Types of Appliances
Pronounced "Crossbow", this appliance is designed to help correct excessive overjet (when the upper front teeth protrude too far in front of the lower teeth), and is particularly useful in cases where the lower jaw is under-developed relative to the upper jaw. It was developed by Dr. Duncan Higgins, who practices in Delta, BC. It replaces more traditional appliances like head-gear.
A Herbst appliance is similar to a Xbow appliance, but works slightly differently, as the lower jaw is held forward in an attempt to allow it to grow as far forward as possible. Dr. Barnett will select the appliance to best address your bite and smile.
Rapid Maxillary Expander
RME is an acronym for Rapid Maxillary Expander (the right and left maxilla are the two main bones that make up your upper jaw). It is also sometimes called an RPE (the “P” is for “palatal”, again relating to the upper jaw), or a “hyrax” (named after the type of screw used in the appliance). It is cemented onto the 6-year molars in the top jaw, and generally looks something like the picture to the right.
Reverse Pull Headgear
RPHG is short for “Reverse Pull Headgear”. While “regular” headgear has basically been replaced in our office by the Herbst and Xbow appliances, a “reverse” headgear is the only appliance of its kind. It is used as a last resort to treat an moderate-to-severely under-developed upper jaws, especially in younger children (usually age 8-10). If a child is around this age and has an underbite, they may benefit from this type of treatment.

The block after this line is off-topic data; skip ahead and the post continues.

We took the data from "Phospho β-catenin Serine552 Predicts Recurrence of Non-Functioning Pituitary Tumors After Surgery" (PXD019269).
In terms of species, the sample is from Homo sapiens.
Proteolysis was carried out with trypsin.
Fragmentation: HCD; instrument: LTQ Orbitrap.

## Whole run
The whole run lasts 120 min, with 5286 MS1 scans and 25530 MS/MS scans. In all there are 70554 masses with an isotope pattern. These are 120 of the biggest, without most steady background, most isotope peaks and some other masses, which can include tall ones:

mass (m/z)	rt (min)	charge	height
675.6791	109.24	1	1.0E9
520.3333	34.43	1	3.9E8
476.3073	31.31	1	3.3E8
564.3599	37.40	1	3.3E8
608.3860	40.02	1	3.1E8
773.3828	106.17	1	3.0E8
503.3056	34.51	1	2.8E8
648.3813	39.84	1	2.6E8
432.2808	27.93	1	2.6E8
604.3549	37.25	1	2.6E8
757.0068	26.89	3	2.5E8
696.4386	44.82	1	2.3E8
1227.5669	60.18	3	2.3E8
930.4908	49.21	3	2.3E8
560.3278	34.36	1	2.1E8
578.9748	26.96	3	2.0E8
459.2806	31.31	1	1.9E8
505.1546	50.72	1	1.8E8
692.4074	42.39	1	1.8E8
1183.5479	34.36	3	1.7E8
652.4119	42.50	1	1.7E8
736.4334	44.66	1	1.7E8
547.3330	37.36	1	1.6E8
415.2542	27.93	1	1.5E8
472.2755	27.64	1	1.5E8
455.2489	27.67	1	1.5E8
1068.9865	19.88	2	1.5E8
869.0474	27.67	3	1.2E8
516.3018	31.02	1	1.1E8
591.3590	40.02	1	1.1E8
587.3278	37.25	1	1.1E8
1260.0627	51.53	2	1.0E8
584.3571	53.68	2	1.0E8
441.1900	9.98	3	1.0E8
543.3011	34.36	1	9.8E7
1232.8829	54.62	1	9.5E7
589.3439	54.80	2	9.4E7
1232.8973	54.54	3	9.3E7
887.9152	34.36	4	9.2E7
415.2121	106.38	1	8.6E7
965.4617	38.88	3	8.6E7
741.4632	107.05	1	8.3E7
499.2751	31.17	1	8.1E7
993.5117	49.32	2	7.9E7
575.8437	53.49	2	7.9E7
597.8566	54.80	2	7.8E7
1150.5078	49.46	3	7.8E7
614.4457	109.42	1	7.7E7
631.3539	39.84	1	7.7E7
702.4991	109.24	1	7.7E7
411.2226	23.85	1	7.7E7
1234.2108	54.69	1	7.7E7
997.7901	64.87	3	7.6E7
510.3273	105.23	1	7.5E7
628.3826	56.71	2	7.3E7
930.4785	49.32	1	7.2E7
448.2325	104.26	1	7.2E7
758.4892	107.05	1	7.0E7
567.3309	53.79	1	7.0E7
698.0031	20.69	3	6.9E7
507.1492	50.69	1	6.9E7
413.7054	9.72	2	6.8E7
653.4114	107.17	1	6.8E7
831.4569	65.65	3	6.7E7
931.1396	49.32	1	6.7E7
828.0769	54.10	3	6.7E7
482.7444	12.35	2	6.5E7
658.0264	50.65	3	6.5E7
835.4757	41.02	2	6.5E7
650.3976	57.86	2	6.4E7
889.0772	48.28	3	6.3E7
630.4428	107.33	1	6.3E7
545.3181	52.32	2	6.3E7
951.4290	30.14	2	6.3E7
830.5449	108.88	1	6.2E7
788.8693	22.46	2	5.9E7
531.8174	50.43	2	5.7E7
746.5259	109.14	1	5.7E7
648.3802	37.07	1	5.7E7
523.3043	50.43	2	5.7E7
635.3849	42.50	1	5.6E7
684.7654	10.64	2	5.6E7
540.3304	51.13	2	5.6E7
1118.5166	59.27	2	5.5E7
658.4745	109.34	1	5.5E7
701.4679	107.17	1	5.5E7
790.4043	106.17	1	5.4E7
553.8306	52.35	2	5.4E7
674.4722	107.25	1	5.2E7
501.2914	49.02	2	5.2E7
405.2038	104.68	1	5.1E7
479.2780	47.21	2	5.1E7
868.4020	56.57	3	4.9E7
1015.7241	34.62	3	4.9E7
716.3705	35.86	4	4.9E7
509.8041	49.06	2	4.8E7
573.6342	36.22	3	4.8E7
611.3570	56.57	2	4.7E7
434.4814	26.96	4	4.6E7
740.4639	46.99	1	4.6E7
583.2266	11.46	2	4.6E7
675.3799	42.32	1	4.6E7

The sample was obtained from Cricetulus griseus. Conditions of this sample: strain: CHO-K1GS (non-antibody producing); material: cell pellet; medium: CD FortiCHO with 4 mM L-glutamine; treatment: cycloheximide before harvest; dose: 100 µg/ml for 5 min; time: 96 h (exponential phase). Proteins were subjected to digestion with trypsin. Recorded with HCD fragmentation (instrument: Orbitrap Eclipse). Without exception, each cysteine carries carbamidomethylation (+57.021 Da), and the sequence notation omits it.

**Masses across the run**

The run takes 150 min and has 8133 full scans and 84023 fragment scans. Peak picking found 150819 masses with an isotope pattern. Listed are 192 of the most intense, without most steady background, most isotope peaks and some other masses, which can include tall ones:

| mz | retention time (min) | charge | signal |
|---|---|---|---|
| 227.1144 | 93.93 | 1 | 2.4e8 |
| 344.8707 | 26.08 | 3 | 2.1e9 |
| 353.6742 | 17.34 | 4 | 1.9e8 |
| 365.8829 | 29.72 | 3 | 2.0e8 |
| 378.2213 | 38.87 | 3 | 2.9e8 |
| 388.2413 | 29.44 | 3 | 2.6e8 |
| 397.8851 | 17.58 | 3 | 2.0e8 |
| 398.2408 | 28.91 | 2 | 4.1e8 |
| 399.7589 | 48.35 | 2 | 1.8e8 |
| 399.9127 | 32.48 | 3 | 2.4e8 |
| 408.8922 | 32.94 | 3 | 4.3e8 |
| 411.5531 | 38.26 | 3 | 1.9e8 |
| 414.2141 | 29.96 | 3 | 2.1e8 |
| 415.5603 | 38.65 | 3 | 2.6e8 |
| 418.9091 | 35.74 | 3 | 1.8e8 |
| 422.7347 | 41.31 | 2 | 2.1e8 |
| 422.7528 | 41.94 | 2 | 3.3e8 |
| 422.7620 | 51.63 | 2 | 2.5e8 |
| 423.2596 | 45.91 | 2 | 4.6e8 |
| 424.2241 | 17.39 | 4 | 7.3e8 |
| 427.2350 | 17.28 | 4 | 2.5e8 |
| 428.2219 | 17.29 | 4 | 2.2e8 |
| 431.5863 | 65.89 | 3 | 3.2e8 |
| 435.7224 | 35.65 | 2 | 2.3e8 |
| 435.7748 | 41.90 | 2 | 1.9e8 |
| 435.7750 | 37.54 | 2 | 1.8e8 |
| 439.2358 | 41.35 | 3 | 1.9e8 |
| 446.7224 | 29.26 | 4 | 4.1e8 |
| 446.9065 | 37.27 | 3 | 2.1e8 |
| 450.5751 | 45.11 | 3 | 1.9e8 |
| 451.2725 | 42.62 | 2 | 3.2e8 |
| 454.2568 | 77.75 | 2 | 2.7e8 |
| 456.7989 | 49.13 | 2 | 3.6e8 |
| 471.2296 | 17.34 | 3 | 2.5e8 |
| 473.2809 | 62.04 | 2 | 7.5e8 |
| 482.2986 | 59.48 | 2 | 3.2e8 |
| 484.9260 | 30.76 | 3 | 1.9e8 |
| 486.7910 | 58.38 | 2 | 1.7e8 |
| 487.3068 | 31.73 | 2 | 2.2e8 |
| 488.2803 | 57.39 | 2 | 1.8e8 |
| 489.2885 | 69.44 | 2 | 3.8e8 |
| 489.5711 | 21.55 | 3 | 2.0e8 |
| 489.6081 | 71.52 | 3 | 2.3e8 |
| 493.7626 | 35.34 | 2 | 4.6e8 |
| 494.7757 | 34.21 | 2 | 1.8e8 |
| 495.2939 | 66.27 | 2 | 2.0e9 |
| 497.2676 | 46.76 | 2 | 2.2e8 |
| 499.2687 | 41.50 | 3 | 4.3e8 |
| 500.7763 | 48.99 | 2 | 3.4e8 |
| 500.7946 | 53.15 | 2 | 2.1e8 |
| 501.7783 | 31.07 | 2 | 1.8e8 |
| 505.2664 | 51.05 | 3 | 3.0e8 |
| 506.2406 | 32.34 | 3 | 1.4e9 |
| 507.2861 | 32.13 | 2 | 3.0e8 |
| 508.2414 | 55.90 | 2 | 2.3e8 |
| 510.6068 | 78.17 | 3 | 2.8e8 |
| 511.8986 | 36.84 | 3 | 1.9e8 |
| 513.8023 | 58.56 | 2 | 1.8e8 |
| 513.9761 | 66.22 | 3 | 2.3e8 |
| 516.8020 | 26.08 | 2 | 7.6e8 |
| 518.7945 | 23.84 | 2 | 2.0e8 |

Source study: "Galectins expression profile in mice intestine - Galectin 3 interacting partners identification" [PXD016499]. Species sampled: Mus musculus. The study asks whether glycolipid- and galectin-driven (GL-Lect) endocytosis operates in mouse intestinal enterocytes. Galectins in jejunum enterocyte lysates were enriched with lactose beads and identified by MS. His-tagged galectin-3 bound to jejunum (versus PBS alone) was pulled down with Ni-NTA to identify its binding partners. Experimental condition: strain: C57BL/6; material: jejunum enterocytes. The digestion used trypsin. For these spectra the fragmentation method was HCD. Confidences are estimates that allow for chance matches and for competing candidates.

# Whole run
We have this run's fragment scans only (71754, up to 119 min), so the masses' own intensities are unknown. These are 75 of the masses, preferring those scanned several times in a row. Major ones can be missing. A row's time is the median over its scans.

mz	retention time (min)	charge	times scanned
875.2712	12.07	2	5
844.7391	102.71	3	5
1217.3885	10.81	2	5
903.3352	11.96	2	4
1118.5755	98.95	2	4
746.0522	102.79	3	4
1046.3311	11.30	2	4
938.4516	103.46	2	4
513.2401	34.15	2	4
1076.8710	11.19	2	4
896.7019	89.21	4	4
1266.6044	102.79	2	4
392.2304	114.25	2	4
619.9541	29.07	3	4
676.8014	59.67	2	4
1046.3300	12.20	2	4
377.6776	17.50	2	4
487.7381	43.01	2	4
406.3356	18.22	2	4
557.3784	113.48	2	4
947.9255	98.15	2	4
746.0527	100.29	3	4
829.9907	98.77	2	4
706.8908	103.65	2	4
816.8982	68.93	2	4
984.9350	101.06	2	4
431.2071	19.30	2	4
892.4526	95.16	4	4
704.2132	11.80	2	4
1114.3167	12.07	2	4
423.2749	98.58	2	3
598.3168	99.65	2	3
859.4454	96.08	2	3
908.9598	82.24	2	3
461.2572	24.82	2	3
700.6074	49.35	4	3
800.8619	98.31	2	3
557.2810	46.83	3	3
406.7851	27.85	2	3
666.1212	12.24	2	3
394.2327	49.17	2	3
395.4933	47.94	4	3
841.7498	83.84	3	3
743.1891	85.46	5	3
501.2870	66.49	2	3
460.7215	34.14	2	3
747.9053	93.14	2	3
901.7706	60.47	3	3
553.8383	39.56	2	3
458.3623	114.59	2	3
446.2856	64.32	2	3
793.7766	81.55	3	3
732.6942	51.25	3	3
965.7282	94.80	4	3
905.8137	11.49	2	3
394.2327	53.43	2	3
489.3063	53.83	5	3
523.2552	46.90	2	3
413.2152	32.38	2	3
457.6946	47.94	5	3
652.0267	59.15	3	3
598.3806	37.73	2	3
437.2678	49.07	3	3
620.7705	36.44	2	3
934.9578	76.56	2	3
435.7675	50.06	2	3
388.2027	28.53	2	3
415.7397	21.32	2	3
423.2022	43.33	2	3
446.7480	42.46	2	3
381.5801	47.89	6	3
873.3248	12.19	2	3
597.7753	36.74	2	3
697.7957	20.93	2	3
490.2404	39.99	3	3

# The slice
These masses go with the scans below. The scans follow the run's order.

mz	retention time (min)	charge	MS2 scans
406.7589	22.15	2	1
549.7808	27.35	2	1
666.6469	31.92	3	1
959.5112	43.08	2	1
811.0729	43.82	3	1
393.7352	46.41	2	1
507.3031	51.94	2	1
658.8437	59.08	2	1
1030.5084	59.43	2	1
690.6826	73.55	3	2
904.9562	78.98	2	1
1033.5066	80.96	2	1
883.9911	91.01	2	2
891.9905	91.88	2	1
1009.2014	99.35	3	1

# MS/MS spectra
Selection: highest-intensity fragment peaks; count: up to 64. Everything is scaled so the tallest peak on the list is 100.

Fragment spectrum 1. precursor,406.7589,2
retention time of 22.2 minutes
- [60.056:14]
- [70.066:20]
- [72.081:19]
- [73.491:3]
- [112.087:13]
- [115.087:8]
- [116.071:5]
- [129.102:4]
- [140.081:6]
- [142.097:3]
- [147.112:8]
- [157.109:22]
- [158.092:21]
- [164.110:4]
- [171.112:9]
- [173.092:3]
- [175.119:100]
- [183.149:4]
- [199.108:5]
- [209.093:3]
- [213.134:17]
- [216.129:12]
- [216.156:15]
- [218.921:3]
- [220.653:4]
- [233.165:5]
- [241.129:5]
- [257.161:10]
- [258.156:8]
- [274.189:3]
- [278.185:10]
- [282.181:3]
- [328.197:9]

Dr. Barnett doesn't recommend using a RPHG unless it is absolutely necessary, and it is different than the traditional "headgear" used commonly in the past. It is the only appliance of its kind (that can help the upper jaw grow forwards).....and no, Dr. Barnett will never make you wear it to school!
Anterior Bite Plate
An ABP (Anterior Bite Plate) is a removable appliance that goes in the upper jaw and is used to correct a “deep bite” (when the upper incisors overlap the lower incisors excessively). It is a “passive” appliance, in that it has no moving parts or springs pushing or pulling teeth, but uses the patient’s own muscle forces to help correct their bite.
Upper and Lower Holding Arches
UHA and LHA are acronyms for Upper and Lower Holding Arches, although sometimes you will also hear a UHA referred to as a TPA (Trans-Palatal Arch). They are cemented onto the corresponding 6-year molars, and are considered “passive” appliances in that they do not actively move teeth but rather hold the back and front teeth in their current positions in order to maintain existing space for eruption of a new permanent tooth. These can be used if a baby tooth comes out early, or as a retainer to hold space that has been “re-gained” via other orthodontic appliances.